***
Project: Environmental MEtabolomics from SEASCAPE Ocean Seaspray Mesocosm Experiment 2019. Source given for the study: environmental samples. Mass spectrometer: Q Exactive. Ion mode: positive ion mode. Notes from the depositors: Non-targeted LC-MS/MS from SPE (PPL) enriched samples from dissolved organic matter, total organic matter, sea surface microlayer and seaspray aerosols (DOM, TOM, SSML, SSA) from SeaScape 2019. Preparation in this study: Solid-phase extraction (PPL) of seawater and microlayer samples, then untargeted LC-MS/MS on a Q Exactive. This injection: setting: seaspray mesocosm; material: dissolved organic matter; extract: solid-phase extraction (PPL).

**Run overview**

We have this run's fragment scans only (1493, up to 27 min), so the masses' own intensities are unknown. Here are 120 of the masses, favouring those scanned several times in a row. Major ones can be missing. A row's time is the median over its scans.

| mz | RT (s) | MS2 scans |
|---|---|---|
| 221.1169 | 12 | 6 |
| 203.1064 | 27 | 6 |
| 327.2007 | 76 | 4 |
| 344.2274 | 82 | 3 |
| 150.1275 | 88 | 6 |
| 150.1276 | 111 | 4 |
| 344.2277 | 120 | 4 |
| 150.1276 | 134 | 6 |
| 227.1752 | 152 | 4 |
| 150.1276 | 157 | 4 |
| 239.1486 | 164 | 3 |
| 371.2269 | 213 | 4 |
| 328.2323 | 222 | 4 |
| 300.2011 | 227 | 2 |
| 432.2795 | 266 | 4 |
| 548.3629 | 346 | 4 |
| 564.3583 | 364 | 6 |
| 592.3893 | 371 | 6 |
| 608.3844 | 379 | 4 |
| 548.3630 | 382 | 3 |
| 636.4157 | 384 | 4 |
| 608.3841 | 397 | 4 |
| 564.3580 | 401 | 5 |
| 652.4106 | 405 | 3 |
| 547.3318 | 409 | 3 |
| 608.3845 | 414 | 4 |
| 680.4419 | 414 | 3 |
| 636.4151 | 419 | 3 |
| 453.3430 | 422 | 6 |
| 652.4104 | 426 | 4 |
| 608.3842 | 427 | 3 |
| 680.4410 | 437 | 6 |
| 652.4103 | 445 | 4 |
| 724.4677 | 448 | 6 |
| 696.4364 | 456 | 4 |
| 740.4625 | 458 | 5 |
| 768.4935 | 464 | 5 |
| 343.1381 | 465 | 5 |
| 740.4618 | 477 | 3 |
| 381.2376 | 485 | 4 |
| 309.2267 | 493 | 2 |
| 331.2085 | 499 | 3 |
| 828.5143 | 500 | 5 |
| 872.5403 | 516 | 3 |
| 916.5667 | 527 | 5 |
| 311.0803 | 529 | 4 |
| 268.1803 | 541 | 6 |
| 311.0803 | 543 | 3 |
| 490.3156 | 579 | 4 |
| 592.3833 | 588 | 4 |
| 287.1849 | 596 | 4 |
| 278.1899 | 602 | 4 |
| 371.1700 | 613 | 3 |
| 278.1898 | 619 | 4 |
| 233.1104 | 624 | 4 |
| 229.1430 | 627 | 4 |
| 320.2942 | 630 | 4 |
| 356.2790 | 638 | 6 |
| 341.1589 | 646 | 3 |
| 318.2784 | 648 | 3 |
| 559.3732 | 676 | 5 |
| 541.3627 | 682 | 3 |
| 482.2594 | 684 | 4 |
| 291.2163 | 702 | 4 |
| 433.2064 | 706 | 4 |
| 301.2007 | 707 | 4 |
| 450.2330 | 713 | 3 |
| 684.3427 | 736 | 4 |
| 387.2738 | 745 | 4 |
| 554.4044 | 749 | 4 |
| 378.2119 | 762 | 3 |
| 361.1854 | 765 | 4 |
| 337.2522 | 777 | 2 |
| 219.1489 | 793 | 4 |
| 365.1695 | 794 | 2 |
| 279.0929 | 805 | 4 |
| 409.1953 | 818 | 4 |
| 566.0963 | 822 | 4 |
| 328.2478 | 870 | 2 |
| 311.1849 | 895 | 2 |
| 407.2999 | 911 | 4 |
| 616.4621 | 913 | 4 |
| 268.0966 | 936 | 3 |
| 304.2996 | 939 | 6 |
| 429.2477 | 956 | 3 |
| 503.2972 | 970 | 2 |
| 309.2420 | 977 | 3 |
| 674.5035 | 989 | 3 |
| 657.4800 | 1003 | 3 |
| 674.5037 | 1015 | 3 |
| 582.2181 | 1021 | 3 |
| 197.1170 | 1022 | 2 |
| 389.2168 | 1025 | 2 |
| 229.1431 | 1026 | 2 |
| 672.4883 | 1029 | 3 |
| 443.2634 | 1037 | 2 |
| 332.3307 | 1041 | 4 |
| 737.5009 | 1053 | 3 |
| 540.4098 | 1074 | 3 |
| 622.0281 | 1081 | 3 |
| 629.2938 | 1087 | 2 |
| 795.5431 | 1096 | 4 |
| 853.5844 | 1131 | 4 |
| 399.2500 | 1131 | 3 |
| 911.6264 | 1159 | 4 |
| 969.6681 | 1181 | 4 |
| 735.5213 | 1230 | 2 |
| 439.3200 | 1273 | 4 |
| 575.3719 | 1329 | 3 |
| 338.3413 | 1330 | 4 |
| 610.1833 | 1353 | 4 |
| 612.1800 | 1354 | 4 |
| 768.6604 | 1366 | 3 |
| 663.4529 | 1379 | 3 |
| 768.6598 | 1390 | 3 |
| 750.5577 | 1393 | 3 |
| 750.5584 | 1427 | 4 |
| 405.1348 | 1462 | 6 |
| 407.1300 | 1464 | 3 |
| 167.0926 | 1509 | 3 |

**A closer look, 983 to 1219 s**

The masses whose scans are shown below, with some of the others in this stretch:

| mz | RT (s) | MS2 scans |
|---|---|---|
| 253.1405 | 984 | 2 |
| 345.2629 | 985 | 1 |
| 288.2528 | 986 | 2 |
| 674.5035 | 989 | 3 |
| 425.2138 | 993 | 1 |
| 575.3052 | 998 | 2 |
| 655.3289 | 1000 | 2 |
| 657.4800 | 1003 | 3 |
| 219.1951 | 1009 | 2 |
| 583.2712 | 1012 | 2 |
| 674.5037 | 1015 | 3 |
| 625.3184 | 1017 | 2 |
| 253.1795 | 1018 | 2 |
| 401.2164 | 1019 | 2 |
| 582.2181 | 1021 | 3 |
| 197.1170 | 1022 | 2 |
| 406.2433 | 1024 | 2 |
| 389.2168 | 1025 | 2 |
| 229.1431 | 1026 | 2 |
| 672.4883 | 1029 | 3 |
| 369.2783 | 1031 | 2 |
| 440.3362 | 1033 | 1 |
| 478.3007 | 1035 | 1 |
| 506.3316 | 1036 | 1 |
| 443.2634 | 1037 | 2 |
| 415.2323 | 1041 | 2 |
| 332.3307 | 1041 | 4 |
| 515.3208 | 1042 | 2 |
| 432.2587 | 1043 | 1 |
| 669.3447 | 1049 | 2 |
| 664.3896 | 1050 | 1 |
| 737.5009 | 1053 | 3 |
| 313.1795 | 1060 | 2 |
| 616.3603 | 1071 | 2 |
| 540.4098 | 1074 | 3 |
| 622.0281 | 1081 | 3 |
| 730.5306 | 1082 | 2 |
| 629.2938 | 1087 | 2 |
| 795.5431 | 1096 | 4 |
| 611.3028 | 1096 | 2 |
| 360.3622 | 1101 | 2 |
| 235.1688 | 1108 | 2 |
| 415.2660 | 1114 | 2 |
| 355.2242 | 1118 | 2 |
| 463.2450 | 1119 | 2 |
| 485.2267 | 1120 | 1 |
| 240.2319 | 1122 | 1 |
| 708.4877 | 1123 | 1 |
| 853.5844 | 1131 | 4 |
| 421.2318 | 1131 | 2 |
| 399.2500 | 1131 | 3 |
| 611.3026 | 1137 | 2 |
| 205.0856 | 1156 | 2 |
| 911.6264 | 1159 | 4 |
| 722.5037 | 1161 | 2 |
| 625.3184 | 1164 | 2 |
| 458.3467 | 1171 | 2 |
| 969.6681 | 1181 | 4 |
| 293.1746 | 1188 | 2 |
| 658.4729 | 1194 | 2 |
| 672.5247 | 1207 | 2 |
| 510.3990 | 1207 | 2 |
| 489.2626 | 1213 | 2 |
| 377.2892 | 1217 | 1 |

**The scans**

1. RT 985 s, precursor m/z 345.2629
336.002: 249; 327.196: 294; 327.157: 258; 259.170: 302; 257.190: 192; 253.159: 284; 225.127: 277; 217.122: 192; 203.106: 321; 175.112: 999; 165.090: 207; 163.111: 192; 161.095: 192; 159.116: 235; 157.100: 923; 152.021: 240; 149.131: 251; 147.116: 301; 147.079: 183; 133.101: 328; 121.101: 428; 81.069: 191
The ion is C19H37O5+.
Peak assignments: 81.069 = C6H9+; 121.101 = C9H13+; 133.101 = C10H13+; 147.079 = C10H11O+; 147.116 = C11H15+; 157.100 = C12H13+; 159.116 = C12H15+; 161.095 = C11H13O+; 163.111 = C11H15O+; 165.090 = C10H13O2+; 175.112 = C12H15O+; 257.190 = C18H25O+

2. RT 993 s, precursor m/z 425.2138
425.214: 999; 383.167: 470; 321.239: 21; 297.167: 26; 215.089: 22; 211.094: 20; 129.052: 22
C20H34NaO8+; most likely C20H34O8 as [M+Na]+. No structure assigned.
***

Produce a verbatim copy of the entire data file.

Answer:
Project: Environmental MEtabolomics from SEASCAPE Ocean Seaspray Mesocosm Experiment 2019. Source given for the study: environmental samples. Mass spectrometer: Q Exactive. Ion mode: positive ion mode. Notes from the depositors: Non-targeted LC-MS/MS from SPE (PPL) enriched samples from dissolved organic matter, total organic matter, sea surface microlayer and seaspray aerosols (DOM, TOM, SSML, SSA) from SeaScape 2019. Preparation in this study: Solid-phase extraction (PPL) of seawater and microlayer samples, then untargeted LC-MS/MS on a Q Exactive. This injection: setting: seaspray mesocosm; material: dissolved organic matter; extract: solid-phase extraction (PPL).

**Run overview**

We have this run's fragment scans only (1493, up to 27 min), so the masses' own intensities are unknown. Here are 120 of the masses, favouring those scanned several times in a row. Major ones can be missing. A row's time is the median over its scans.

| mz | RT (s) | MS2 scans |
|---|---|---|
| 221.1169 | 12 | 6 |
| 203.1064 | 27 | 6 |
| 327.2007 | 76 | 4 |
| 344.2274 | 82 | 3 |
| 150.1275 | 88 | 6 |
| 150.1276 | 111 | 4 |
| 344.2277 | 120 | 4 |
| 150.1276 | 134 | 6 |
| 227.1752 | 152 | 4 |
| 150.1276 | 157 | 4 |
| 239.1486 | 164 | 3 |
| 371.2269 | 213 | 4 |
| 328.2323 | 222 | 4 |
| 300.2011 | 227 | 2 |
| 432.2795 | 266 | 4 |
| 548.3629 | 346 | 4 |
| 564.3583 | 364 | 6 |
| 592.3893 | 371 | 6 |
| 608.3844 | 379 | 4 |
| 548.3630 | 382 | 3 |
| 636.4157 | 384 | 4 |
| 608.3841 | 397 | 4 |
| 564.3580 | 401 | 5 |
| 652.4106 | 405 | 3 |
| 547.3318 | 409 | 3 |
| 608.3845 | 414 | 4 |
| 680.4419 | 414 | 3 |
| 636.4151 | 419 | 3 |
| 453.3430 | 422 | 6 |
| 652.4104 | 426 | 4 |
| 608.3842 | 427 | 3 |
| 680.4410 | 437 | 6 |
| 652.4103 | 445 | 4 |
| 724.4677 | 448 | 6 |
| 696.4364 | 456 | 4 |
| 740.4625 | 458 | 5 |
| 768.4935 | 464 | 5 |
| 343.1381 | 465 | 5 |
| 740.4618 | 477 | 3 |
| 381.2376 | 485 | 4 |
| 309.2267 | 493 | 2 |
| 331.2085 | 499 | 3 |
| 828.5143 | 500 | 5 |
| 872.5403 | 516 | 3 |
| 916.5667 | 527 | 5 |
| 311.0803 | 529 | 4 |
| 268.1803 | 541 | 6 |
| 311.0803 | 543 | 3 |
| 490.3156 | 579 | 4 |
| 592.3833 | 588 | 4 |
| 287.1849 | 596 | 4 |
| 278.1899 | 602 | 4 |
| 371.1700 | 613 | 3 |
| 278.1898 | 619 | 4 |
| 233.1104 | 624 | 4 |
| 229.1430 | 627 | 4 |
| 320.2942 | 630 | 4 |
| 356.2790 | 638 | 6 |
| 341.1589 | 646 | 3 |
| 318.2784 | 648 | 3 |
| 559.3732 | 676 | 5 |
| 541.3627 | 682 | 3 |
| 482.2594 | 684 | 4 |
| 291.2163 | 702 | 4 |
| 433.2064 | 706 | 4 |
| 301.2007 | 707 | 4 |
| 450.2330 | 713 | 3 |
| 684.3427 | 736 | 4 |
| 387.2738 | 745 | 4 |
| 554.4044 | 749 | 4 |
| 378.2119 | 762 | 3 |
| 361.1854 | 765 | 4 |
| 337.2522 | 777 | 2 |
| 219.1489 | 793 | 4 |
| 365.1695 | 794 | 2 |
| 279.0929 | 805 | 4 |
| 409.1953 | 818 | 4 |
| 566.0963 | 822 | 4 |
| 328.2478 | 870 | 2 |
| 311.1849 | 895 | 2 |
| 407.2999 | 911 | 4 |
| 616.4621 | 913 | 4 |
| 268.0966 | 936 | 3 |
| 304.2996 | 939 | 6 |
| 429.2477 | 956 | 3 |
| 503.2972 | 970 | 2 |
| 309.2420 | 977 | 3 |
| 674.5035 | 989 | 3 |
| 657.4800 | 1003 | 3 |
| 674.5037 | 1015 | 3 |
| 582.2181 | 1021 | 3 |
| 197.1170 | 1022 | 2 |
| 389.2168 | 1025 | 2 |
| 229.1431 | 1026 | 2 |
| 672.4883 | 1029 | 3 |
| 443.2634 | 1037 | 2 |
| 332.3307 | 1041 | 4 |
| 737.5009 | 1053 | 3 |
| 540.4098 | 1074 | 3 |
| 622.0281 | 1081 | 3 |
| 629.2938 | 1087 | 2 |
| 795.5431 | 1096 | 4 |
| 853.5844 | 1131 | 4 |
| 399.2500 | 1131 | 3 |
| 911.6264 | 1159 | 4 |
| 969.6681 | 1181 | 4 |
| 735.5213 | 1230 | 2 |
| 439.3200 | 1273 | 4 |
| 575.3719 | 1329 | 3 |
| 338.3413 | 1330 | 4 |
| 610.1833 | 1353 | 4 |
| 612.1800 | 1354 | 4 |
| 768.6604 | 1366 | 3 |
| 663.4529 | 1379 | 3 |
| 768.6598 | 1390 | 3 |
| 750.5577 | 1393 | 3 |
| 750.5584 | 1427 | 4 |
| 405.1348 | 1462 | 6 |
| 407.1300 | 1464 | 3 |
| 167.0926 | 1509 | 3 |

**A closer look, 983 to 1219 s**

The masses whose scans are shown below, with some of the others in this stretch:

| mz | RT (s) | MS2 scans |
|---|---|---|
| 253.1405 | 984 | 2 |
| 345.2629 | 985 | 1 |
| 288.2528 | 986 | 2 |
| 674.5035 | 989 | 3 |
| 425.2138 | 993 | 1 |
| 575.3052 | 998 | 2 |
| 655.3289 | 1000 | 2 |
| 657.4800 | 1003 | 3 |
| 219.1951 | 1009 | 2 |
| 583.2712 | 1012 | 2 |
| 674.5037 | 1015 | 3 |
| 625.3184 | 1017 | 2 |
| 253.1795 | 1018 | 2 |
| 401.2164 | 1019 | 2 |
| 582.2181 | 1021 | 3 |
| 197.1170 | 1022 | 2 |
| 406.2433 | 1024 | 2 |
| 389.2168 | 1025 | 2 |
| 229.1431 | 1026 | 2 |
| 672.4883 | 1029 | 3 |
| 369.2783 | 1031 | 2 |
| 440.3362 | 1033 | 1 |
| 478.3007 | 1035 | 1 |
| 506.3316 | 1036 | 1 |
| 443.2634 | 1037 | 2 |
| 415.2323 | 1041 | 2 |
| 332.3307 | 1041 | 4 |
| 515.3208 | 1042 | 2 |
| 432.2587 | 1043 | 1 |
| 669.3447 | 1049 | 2 |
| 664.3896 | 1050 | 1 |
| 737.5009 | 1053 | 3 |
| 313.1795 | 1060 | 2 |
| 616.3603 | 1071 | 2 |
| 540.4098 | 1074 | 3 |
| 622.0281 | 1081 | 3 |
| 730.5306 | 1082 | 2 |
| 629.2938 | 1087 | 2 |
| 795.5431 | 1096 | 4 |
| 611.3028 | 1096 | 2 |
| 360.3622 | 1101 | 2 |
| 235.1688 | 1108 | 2 |
| 415.2660 | 1114 | 2 |
| 355.2242 | 1118 | 2 |
| 463.2450 | 1119 | 2 |
| 485.2267 | 1120 | 1 |
| 240.2319 | 1122 | 1 |
| 708.4877 | 1123 | 1 |
| 853.5844 | 1131 | 4 |
| 421.2318 | 1131 | 2 |
| 399.2500 | 1131 | 3 |
| 611.3026 | 1137 | 2 |
| 205.0856 | 1156 | 2 |
| 911.6264 | 1159 | 4 |
| 722.5037 | 1161 | 2 |
| 625.3184 | 1164 | 2 |
| 458.3467 | 1171 | 2 |
| 969.6681 | 1181 | 4 |
| 293.1746 | 1188 | 2 |
| 658.4729 | 1194 | 2 |
| 672.5247 | 1207 | 2 |
| 510.3990 | 1207 | 2 |
| 489.2626 | 1213 | 2 |
| 377.2892 | 1217 | 1 |

**The scans**

1. RT 985 s, precursor m/z 345.2629
336.002: 249; 327.196: 294; 327.157: 258; 259.170: 302; 257.190: 192; 253.159: 284; 225.127: 277; 217.122: 192; 203.106: 321; 175.112: 999; 165.090: 207; 163.111: 192; 161.095: 192; 159.116: 235; 157.100: 923; 152.021: 240; 149.131: 251; 147.116: 301; 147.079: 183; 133.101: 328; 121.101: 428; 81.069: 191
The ion is C19H37O5+.
Peak assignments: 81.069 = C6H9+; 121.101 = C9H13+; 133.101 = C10H13+; 147.079 = C10H11O+; 147.116 = C11H15+; 157.100 = C12H13+; 159.116 = C12H15+; 161.095 = C11H13O+; 163.111 = C11H15O+; 165.090 = C10H13O2+; 175.112 = C12H15O+; 257.190 = C18H25O+

2. RT 993 s, precursor m/z 425.2138
425.214: 999; 383.167: 470; 321.239: 21; 297.167: 26; 215.089: 22; 211.094: 20; 129.052: 22
C20H34NaO8+; most likely C20H34O8 as [M+Na]+. No structure assigned.